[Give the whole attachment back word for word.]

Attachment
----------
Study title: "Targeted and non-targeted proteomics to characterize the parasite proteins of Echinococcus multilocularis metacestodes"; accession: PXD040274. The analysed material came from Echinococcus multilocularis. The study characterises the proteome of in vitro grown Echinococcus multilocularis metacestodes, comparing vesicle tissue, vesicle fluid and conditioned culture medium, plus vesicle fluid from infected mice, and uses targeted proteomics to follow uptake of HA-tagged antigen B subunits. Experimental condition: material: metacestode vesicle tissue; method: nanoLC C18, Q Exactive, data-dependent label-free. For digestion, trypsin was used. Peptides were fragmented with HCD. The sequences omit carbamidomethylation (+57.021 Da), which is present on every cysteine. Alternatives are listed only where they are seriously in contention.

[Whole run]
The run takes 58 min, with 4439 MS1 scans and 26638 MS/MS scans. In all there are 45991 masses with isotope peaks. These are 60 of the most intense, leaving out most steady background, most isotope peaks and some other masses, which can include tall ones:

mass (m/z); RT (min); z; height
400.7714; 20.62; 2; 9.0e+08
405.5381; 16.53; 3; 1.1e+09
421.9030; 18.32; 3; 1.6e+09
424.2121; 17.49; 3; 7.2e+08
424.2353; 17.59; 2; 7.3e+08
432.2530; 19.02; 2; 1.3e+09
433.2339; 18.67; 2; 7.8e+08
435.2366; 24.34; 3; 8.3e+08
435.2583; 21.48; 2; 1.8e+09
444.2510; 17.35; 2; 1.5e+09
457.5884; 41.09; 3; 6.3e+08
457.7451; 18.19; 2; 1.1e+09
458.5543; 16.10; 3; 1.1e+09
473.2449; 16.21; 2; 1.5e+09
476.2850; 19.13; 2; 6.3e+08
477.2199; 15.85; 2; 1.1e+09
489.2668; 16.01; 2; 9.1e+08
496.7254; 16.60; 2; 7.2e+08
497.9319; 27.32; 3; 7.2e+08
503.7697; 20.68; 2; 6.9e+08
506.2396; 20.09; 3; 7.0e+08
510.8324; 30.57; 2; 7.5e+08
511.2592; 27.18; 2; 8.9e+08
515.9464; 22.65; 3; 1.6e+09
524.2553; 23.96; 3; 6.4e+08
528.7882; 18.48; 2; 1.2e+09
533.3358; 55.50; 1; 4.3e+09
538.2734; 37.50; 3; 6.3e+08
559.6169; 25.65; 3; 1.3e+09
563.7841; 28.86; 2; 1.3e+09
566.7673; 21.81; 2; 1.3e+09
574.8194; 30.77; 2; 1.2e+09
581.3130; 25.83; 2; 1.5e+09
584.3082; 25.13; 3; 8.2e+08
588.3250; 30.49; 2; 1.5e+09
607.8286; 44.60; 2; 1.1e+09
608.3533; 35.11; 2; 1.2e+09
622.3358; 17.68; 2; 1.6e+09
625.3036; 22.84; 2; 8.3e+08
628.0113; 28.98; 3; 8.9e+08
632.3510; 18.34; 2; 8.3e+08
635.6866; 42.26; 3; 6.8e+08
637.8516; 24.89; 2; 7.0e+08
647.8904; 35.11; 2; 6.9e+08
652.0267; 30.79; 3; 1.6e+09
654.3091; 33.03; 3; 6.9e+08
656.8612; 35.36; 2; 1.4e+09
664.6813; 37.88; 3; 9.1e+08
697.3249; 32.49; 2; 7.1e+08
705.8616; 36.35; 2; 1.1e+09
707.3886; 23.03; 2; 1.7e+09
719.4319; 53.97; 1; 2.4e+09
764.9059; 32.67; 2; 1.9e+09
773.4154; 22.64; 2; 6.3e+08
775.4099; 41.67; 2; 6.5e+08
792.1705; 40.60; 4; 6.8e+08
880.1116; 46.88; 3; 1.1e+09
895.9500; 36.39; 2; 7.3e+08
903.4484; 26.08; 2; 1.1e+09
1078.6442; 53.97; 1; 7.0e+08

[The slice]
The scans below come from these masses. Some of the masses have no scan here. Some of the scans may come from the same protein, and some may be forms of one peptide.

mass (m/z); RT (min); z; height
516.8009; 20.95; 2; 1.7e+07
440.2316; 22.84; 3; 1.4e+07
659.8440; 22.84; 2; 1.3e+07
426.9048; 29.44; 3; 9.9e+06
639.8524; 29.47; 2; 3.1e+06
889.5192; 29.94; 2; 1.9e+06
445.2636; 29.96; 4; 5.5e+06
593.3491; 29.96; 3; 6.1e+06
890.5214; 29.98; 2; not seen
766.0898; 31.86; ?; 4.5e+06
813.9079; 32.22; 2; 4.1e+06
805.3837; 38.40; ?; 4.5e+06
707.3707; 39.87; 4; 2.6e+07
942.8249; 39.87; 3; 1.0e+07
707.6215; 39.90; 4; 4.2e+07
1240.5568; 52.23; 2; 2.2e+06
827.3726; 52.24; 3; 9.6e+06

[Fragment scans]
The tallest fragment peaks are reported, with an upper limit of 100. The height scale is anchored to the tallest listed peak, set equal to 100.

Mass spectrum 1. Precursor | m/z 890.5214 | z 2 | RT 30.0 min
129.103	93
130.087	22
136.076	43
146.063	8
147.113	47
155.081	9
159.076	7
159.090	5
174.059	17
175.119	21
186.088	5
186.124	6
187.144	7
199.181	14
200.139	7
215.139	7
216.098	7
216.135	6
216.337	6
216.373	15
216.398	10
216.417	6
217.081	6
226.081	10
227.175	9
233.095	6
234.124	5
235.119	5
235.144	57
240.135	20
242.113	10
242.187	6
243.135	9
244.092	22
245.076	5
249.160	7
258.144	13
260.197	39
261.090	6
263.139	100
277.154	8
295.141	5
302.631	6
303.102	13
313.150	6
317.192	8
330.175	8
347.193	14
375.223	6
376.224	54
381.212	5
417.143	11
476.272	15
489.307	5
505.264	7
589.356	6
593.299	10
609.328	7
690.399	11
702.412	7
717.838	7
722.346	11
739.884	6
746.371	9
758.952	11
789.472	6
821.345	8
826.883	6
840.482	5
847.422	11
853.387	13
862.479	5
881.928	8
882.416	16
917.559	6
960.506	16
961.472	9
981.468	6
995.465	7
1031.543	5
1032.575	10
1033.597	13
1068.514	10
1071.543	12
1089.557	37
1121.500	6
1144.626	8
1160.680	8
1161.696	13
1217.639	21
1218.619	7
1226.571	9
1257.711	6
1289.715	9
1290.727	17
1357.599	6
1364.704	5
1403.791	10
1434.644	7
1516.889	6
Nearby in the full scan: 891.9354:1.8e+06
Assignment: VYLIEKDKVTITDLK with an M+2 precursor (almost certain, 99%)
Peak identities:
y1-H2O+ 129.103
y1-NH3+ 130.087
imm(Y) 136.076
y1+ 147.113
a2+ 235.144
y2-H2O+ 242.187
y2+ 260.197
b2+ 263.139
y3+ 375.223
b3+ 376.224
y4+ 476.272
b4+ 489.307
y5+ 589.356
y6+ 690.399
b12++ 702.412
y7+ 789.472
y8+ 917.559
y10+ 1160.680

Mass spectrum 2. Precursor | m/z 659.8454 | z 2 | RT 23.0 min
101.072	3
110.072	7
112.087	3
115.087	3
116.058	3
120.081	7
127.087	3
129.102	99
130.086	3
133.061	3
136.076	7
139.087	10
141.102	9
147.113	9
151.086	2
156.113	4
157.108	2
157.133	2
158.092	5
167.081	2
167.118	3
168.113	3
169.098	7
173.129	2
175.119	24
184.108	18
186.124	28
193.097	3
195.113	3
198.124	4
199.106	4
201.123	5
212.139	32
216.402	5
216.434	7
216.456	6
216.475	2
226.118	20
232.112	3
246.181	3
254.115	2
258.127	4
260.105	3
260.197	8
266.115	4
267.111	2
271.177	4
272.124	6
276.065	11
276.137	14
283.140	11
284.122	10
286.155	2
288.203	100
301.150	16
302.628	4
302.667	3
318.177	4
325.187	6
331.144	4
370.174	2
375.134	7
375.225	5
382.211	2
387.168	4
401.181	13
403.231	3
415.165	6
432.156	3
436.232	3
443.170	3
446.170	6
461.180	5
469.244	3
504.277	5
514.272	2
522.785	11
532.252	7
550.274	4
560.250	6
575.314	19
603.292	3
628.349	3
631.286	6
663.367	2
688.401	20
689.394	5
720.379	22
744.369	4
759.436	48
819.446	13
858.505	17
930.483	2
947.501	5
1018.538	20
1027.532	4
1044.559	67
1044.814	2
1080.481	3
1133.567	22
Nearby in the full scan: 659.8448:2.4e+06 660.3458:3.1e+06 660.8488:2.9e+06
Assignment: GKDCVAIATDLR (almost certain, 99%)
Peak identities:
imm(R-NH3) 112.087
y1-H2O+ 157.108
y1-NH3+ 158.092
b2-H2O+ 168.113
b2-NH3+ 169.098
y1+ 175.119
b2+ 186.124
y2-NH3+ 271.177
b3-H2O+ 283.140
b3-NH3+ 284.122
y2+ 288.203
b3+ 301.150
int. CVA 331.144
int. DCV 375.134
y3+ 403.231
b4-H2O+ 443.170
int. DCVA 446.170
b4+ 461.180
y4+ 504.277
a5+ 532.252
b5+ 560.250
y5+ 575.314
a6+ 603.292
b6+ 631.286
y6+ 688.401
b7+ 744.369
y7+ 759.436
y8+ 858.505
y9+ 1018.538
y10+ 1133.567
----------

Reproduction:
Study title: "Targeted and non-targeted proteomics to characterize the parasite proteins of Echinococcus multilocularis metacestodes"; accession: PXD040274. The analysed material came from Echinococcus multilocularis. The study characterises the proteome of in vitro grown Echinococcus multilocularis metacestodes, comparing vesicle tissue, vesicle fluid and conditioned culture medium, plus vesicle fluid from infected mice, and uses targeted proteomics to follow uptake of HA-tagged antigen B subunits. Experimental condition: material: metacestode vesicle tissue; method: nanoLC C18, Q Exactive, data-dependent label-free. For digestion, trypsin was used. Peptides were fragmented with HCD. The sequences omit carbamidomethylation (+57.021 Da), which is present on every cysteine. Alternatives are listed only where they are seriously in contention.

[Whole run]
The run takes 58 min, with 4439 MS1 scans and 26638 MS/MS scans. In all there are 45991 masses with isotope peaks. These are 60 of the most intense, leaving out most steady background, most isotope peaks and some other masses, which can include tall ones:

mass (m/z); RT (min); z; height
400.7714; 20.62; 2; 9.0e+08
405.5381; 16.53; 3; 1.1e+09
421.9030; 18.32; 3; 1.6e+09
424.2121; 17.49; 3; 7.2e+08
424.2353; 17.59; 2; 7.3e+08
432.2530; 19.02; 2; 1.3e+09
433.2339; 18.67; 2; 7.8e+08
435.2366; 24.34; 3; 8.3e+08
435.2583; 21.48; 2; 1.8e+09
444.2510; 17.35; 2; 1.5e+09
457.5884; 41.09; 3; 6.3e+08
457.7451; 18.19; 2; 1.1e+09
458.5543; 16.10; 3; 1.1e+09
473.2449; 16.21; 2; 1.5e+09
476.2850; 19.13; 2; 6.3e+08
477.2199; 15.85; 2; 1.1e+09
489.2668; 16.01; 2; 9.1e+08
496.7254; 16.60; 2; 7.2e+08
497.9319; 27.32; 3; 7.2e+08
503.7697; 20.68; 2; 6.9e+08
506.2396; 20.09; 3; 7.0e+08
510.8324; 30.57; 2; 7.5e+08
511.2592; 27.18; 2; 8.9e+08
515.9464; 22.65; 3; 1.6e+09
524.2553; 23.96; 3; 6.4e+08
528.7882; 18.48; 2; 1.2e+09
533.3358; 55.50; 1; 4.3e+09
538.2734; 37.50; 3; 6.3e+08
559.6169; 25.65; 3; 1.3e+09
563.7841; 28.86; 2; 1.3e+09
566.7673; 21.81; 2; 1.3e+09
574.8194; 30.77; 2; 1.2e+09
581.3130; 25.83; 2; 1.5e+09
584.3082; 25.13; 3; 8.2e+08
588.3250; 30.49; 2; 1.5e+09
607.8286; 44.60; 2; 1.1e+09
608.3533; 35.11; 2; 1.2e+09
622.3358; 17.68; 2; 1.6e+09
625.3036; 22.84; 2; 8.3e+08
628.0113; 28.98; 3; 8.9e+08
632.3510; 18.34; 2; 8.3e+08
635.6866; 42.26; 3; 6.8e+08
637.8516; 24.89; 2; 7.0e+08
647.8904; 35.11; 2; 6.9e+08
652.0267; 30.79; 3; 1.6e+09
654.3091; 33.03; 3; 6.9e+08
656.8612; 35.36; 2; 1.4e+09
664.6813; 37.88; 3; 9.1e+08
697.3249; 32.49; 2; 7.1e+08
705.8616; 36.35; 2; 1.1e+09
707.3886; 23.03; 2; 1.7e+09
719.4319; 53.97; 1; 2.4e+09
764.9059; 32.67; 2; 1.9e+09
773.4154; 22.64; 2; 6.3e+08
775.4099; 41.67; 2; 6.5e+08
792.1705; 40.60; 4; 6.8e+08
880.1116; 46.88; 3; 1.1e+09
895.9500; 36.39; 2; 7.3e+08
903.4484; 26.08; 2; 1.1e+09
1078.6442; 53.97; 1; 7.0e+08

[The slice]
The scans below come from these masses. Some of the masses have no scan here. Some of the scans may come from the same protein, and some may be forms of one peptide.

mass (m/z); RT (min); z; height
516.8009; 20.95; 2; 1.7e+07
440.2316; 22.84; 3; 1.4e+07
659.8440; 22.84; 2; 1.3e+07
426.9048; 29.44; 3; 9.9e+06
639.8524; 29.47; 2; 3.1e+06
889.5192; 29.94; 2; 1.9e+06
445.2636; 29.96; 4; 5.5e+06
593.3491; 29.96; 3; 6.1e+06
890.5214; 29.98; 2; not seen
766.0898; 31.86; ?; 4.5e+06
813.9079; 32.22; 2; 4.1e+06
805.3837; 38.40; ?; 4.5e+06
707.3707; 39.87; 4; 2.6e+07
942.8249; 39.87; 3; 1.0e+07
707.6215; 39.90; 4; 4.2e+07
1240.5568; 52.23; 2; 2.2e+06
827.3726; 52.24; 3; 9.6e+06

[Fragment scans]
The tallest fragment peaks are reported, with an upper limit of 100. The height scale is anchored to the tallest listed peak, set equal to 100.

Mass spectrum 1. Precursor | m/z 890.5214 | z 2 | RT 30.0 min
129.103	93
130.087	22
136.076	43
146.063	8
147.113	47
155.081	9
159.076	7
159.090	5
174.059	17
175.119	21
186.088	5
186.124	6
187.144	7
199.181	14
200.139	7
215.139	7
216.098	7
216.135	6
216.337	6
216.373	15
216.398	10
216.417	6
217.081	6
226.081	10
227.175	9
233.095	6
234.124	5
235.119	5
235.144	57
240.135	20
242.113	10
242.187	6
243.135	9
244.092	22
245.076	5
249.160	7
258.144	13
260.197	39
261.090	6
263.139	100
277.154	8
295.141	5
302.631	6
303.102	13
313.150	6
317.192	8
330.175	8
347.193	14
375.223	6
376.224	54
381.212	5
417.143	11
476.272	15
489.307	5
505.264	7
589.356	6
593.299	10
609.328	7
690.399	11
702.412	7
717.838	7
722.346	11
739.884	6
746.371	9
758.952	11
789.472	6
821.345	8
826.883	6
840.482	5
847.422	11
853.387	13
862.479	5
881.928	8
882.416	16
917.559	6
960.506	16
961.472	9
981.468	6
995.465	7
1031.543	5
1032.575	10
1033.597	13
1068.514	10
1071.543	12
1089.557	37
1121.500	6
1144.626	8
1160.680	8
1161.696	13
1217.639	21
1218.619	7
1226.571	9
1257.711	6
1289.715	9
1290.727	17
1357.599	6
1364.704	5
1403.791	10
1434.644	7
1516.889	6
Nearby in the full scan: 891.9354:1.8e+06
Assignment: VYLIEKDKVTITDLK with an M+2 precursor (almost certain, 99%)
Peak identities:
y1-H2O+ 129.103
y1-NH3+ 130.087
imm(Y) 136.076
y1+ 147.113
a2+ 235.144
y2-H2O+ 242.187
y2+ 260.197
b2+ 263.139
y3+ 375.223
b3+ 376.224
y4+ 476.272
b4+ 489.307
y5+ 589.356
y6+ 690.399
b12++ 702.412
y7+ 789.472
y8+ 917.559
y10+ 1160.680

Mass spectrum 2. Precursor | m/z 659.8454 | z 2 | RT 23.0 min
101.072	3
110.072	7
112.087	3
115.087	3
116.058	3
120.081	7
127.087	3
129.102	99
130.086	3
133.061	3
136.076	7
139.087	10
141.102	9
147.113	9
151.086	2
156.113	4
157.108	2
157.133	2
158.092	5
167.081	2
167.118	3
168.113	3
169.098	7
173.129	2
175.119	24
184.108	18
186.124	28
193.097	3
195.113	3
198.124	4
199.106	4
201.123	5
212.139	32
216.402	5
216.434	7
216.456	6
216.475	2
226.118	20
232.112	3
246.181	3
254.115	2
258.127	4
260.105	3
260.197	8
266.115	4
267.111	2
271.177	4
272.124	6
276.065	11
276.137	14
283.140	11
284.122	10
286.155	2
288.203	100
301.150	16
302.628	4
302.667	3
318.177	4
325.187	6
331.144	4
370.174	2
375.134	7
375.225	5
382.211	2
387.168	4
401.181	13
403.231	3
415.165	6
432.156	3
436.232	3
443.170	3
446.170	6
461.180	5
469.244	3
504.277	5
514.272	2
522.785	11
532.252	7
550.274	4
560.250	6
575.314	19
603.292	3
628.349	3
631.286	6
663.367	2
688.401	20
689.394	5
720.379	22
744.369	4
759.436	48
819.446	13
858.505	17
930.483	2
947.501	5
1018.538	20
1027.532	4
1044.559	67
1044.814	2
1080.481	3
1133.567	22
Nearby in the full scan: 659.8448:2.4e+06 660.3458:3.1e+06 660.8488:2.9e+06
Assignment: GKDCVAIATDLR (almost certain, 99%)
Peak identities:
imm(R-NH3) 112.087
y1-H2O+ 157.108
y1-NH3+ 158.092
b2-H2O+ 168.113
b2-NH3+ 169.098
y1+ 175.119
b2+ 186.124
y2-NH3+ 271.177
b3-H2O+ 283.140
b3-NH3+ 284.122
y2+ 288.203
b3+ 301.150
int. CVA 331.144
int. DCV 375.134
y3+ 403.231
b4-H2O+ 443.170
int. DCVA 446.170
b4+ 461.180
y4+ 504.277
a5+ 532.252
b5+ 560.250
y5+ 575.314
a6+ 603.292
b6+ 631.286
y6+ 688.401
b7+ 744.369
y7+ 759.436
y8+ 858.505
y9+ 1018.538
y10+ 1133.567